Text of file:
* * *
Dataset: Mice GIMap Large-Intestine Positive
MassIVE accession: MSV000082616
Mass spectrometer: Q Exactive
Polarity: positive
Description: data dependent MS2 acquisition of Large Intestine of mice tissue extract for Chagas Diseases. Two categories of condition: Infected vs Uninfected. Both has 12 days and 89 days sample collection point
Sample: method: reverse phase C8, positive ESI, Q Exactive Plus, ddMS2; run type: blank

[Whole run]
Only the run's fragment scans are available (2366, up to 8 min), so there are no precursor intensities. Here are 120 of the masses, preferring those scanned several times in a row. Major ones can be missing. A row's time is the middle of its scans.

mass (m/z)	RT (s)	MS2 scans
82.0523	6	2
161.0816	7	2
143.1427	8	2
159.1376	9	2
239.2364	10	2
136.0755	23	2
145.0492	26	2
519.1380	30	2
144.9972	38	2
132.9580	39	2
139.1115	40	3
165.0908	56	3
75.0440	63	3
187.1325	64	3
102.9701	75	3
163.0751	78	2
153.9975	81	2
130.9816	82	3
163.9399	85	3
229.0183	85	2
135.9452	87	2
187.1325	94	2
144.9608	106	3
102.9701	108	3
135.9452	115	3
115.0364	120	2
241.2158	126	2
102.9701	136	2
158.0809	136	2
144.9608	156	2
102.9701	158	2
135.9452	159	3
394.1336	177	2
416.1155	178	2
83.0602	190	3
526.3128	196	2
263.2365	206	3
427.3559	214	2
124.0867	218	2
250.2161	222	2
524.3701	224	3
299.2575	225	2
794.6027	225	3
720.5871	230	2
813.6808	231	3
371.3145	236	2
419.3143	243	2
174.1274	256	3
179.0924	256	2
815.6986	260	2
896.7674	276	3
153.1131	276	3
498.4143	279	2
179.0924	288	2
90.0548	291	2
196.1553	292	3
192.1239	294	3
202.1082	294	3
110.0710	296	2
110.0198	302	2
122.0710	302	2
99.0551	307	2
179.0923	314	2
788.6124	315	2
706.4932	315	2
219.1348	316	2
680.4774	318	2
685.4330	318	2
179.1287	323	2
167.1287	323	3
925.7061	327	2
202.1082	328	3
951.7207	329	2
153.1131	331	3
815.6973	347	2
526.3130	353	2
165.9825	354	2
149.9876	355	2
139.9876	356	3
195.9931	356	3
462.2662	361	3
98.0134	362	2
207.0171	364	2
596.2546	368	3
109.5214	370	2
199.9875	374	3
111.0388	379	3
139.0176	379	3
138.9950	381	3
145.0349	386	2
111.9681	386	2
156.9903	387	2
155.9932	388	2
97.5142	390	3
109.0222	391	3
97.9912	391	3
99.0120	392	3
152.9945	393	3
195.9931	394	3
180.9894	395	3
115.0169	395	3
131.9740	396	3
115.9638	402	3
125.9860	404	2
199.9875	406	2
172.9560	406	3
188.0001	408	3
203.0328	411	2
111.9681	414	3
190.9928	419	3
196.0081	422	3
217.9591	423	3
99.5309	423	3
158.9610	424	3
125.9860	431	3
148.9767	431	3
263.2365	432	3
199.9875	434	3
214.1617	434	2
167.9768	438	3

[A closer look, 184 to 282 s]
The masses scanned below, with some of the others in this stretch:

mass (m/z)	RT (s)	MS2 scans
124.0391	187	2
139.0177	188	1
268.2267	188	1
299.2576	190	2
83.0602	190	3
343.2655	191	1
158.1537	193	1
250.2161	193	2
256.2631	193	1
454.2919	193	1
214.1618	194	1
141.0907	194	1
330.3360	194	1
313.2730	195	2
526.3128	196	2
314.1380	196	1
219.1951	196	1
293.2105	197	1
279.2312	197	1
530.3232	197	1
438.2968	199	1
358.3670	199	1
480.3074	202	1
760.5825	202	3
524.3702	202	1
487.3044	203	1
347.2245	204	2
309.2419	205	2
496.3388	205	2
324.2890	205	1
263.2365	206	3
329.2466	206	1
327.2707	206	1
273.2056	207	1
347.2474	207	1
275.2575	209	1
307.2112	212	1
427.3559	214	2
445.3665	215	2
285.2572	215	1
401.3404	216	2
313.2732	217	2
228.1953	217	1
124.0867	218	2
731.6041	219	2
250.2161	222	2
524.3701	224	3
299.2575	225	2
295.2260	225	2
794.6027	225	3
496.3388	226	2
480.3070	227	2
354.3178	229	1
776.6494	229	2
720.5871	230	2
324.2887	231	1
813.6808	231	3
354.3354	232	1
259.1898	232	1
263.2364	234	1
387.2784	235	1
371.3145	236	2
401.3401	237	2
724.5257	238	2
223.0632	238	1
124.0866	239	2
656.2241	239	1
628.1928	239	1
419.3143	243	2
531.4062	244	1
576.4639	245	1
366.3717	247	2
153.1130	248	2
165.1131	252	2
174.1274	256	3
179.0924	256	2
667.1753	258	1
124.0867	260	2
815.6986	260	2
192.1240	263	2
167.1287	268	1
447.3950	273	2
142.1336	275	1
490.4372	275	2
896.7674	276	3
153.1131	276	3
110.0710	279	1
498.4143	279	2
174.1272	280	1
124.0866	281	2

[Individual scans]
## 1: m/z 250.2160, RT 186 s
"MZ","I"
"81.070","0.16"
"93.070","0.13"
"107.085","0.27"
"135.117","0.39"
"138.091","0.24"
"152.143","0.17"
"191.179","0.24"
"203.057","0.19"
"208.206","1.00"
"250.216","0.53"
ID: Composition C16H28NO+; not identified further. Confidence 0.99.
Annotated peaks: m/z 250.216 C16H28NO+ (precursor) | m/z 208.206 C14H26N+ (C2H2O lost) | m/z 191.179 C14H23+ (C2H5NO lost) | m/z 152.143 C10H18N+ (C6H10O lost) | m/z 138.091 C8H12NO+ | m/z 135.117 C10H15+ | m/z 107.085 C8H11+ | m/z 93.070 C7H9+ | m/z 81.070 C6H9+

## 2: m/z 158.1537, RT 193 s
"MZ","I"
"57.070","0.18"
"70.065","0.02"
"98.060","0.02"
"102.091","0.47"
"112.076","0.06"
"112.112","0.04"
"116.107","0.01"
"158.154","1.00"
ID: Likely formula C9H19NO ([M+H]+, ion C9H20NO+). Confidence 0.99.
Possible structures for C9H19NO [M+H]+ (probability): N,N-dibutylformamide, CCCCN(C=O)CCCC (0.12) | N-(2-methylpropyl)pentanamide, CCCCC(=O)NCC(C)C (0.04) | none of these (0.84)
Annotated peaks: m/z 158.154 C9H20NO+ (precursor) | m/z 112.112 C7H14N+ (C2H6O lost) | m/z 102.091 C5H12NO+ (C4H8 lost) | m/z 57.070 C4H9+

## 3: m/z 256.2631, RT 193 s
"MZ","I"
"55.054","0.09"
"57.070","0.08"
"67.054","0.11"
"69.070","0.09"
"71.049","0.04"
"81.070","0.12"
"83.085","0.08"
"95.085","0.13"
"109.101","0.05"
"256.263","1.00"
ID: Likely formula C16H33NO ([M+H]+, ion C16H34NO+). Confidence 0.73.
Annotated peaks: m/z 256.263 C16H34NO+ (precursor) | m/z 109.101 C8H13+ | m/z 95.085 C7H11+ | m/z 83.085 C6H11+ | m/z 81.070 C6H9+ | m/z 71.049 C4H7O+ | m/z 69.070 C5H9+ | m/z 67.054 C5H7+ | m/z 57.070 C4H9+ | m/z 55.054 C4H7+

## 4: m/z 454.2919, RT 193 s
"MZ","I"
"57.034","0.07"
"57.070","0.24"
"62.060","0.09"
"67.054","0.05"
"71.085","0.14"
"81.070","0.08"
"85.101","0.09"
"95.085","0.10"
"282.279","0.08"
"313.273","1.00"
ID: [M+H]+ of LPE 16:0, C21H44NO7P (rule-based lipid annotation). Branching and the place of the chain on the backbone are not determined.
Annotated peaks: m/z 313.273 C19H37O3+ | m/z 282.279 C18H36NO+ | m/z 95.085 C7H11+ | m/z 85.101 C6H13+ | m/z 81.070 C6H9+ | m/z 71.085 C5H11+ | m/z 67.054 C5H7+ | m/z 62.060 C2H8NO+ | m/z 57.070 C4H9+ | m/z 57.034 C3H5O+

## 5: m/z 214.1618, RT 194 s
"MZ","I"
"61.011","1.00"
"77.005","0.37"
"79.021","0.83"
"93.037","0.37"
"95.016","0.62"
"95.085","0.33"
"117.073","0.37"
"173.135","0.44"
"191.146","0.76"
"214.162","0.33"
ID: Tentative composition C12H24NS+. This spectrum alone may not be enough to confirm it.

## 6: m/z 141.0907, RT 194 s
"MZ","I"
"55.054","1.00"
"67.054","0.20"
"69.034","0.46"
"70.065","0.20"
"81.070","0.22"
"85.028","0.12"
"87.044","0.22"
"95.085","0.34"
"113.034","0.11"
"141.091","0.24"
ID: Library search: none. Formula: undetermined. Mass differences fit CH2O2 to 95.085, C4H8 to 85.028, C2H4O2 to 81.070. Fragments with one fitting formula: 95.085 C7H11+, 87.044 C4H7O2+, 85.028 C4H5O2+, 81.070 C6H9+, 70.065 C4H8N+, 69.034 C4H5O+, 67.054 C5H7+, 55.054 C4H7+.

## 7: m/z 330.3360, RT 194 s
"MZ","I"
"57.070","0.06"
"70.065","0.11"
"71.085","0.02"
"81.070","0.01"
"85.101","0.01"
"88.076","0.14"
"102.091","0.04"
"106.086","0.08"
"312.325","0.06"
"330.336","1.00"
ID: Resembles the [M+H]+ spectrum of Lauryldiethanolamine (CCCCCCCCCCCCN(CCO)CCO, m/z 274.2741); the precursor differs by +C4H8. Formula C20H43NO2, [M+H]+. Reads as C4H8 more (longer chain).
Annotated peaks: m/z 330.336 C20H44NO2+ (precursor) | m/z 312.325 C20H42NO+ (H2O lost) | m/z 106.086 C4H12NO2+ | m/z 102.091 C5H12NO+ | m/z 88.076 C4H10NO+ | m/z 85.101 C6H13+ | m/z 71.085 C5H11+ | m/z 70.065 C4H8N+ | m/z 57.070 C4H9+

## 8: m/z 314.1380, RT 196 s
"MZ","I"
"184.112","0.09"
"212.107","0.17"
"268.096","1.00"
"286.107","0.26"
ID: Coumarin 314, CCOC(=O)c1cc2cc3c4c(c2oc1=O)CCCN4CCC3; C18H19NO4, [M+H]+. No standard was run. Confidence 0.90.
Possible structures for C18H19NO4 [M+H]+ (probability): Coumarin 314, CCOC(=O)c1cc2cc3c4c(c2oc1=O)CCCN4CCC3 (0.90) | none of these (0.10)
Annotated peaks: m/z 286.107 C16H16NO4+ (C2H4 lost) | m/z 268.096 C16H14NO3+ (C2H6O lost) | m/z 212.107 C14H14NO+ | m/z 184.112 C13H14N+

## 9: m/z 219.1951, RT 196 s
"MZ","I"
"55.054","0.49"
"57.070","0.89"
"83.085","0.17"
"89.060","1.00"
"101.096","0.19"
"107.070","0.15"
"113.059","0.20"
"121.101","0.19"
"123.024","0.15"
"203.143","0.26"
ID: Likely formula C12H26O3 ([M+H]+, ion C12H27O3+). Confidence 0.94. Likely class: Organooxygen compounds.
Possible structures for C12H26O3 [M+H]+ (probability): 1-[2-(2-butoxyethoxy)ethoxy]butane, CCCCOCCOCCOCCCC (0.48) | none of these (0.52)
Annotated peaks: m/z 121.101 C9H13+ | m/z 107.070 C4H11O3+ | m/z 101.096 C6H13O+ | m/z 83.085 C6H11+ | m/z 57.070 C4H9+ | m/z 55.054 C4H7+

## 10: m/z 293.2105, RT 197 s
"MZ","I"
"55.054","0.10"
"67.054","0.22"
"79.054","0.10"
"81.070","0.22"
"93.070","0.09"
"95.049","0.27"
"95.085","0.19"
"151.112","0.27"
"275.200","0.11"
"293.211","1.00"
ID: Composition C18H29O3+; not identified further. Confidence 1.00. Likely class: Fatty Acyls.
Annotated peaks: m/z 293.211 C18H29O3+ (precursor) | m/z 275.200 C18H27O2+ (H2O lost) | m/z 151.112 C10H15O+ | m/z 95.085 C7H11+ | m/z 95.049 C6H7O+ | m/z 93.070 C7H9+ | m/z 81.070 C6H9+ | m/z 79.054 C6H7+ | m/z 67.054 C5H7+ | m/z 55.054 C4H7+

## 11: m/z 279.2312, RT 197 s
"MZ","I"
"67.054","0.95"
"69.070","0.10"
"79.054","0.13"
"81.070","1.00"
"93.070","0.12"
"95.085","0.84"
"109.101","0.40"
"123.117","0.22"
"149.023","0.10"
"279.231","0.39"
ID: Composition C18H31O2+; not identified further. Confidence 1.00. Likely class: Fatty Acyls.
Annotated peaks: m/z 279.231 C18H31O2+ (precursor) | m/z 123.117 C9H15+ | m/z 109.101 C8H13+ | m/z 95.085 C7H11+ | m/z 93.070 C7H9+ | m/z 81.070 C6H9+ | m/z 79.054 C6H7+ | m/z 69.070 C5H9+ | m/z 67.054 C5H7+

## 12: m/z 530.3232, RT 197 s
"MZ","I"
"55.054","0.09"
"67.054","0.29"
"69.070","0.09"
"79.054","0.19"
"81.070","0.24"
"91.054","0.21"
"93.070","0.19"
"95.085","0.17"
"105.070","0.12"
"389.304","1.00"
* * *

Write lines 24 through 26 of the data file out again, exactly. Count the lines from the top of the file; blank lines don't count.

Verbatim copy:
102.9701	75	3
163.0751	78	2
153.9975	81	2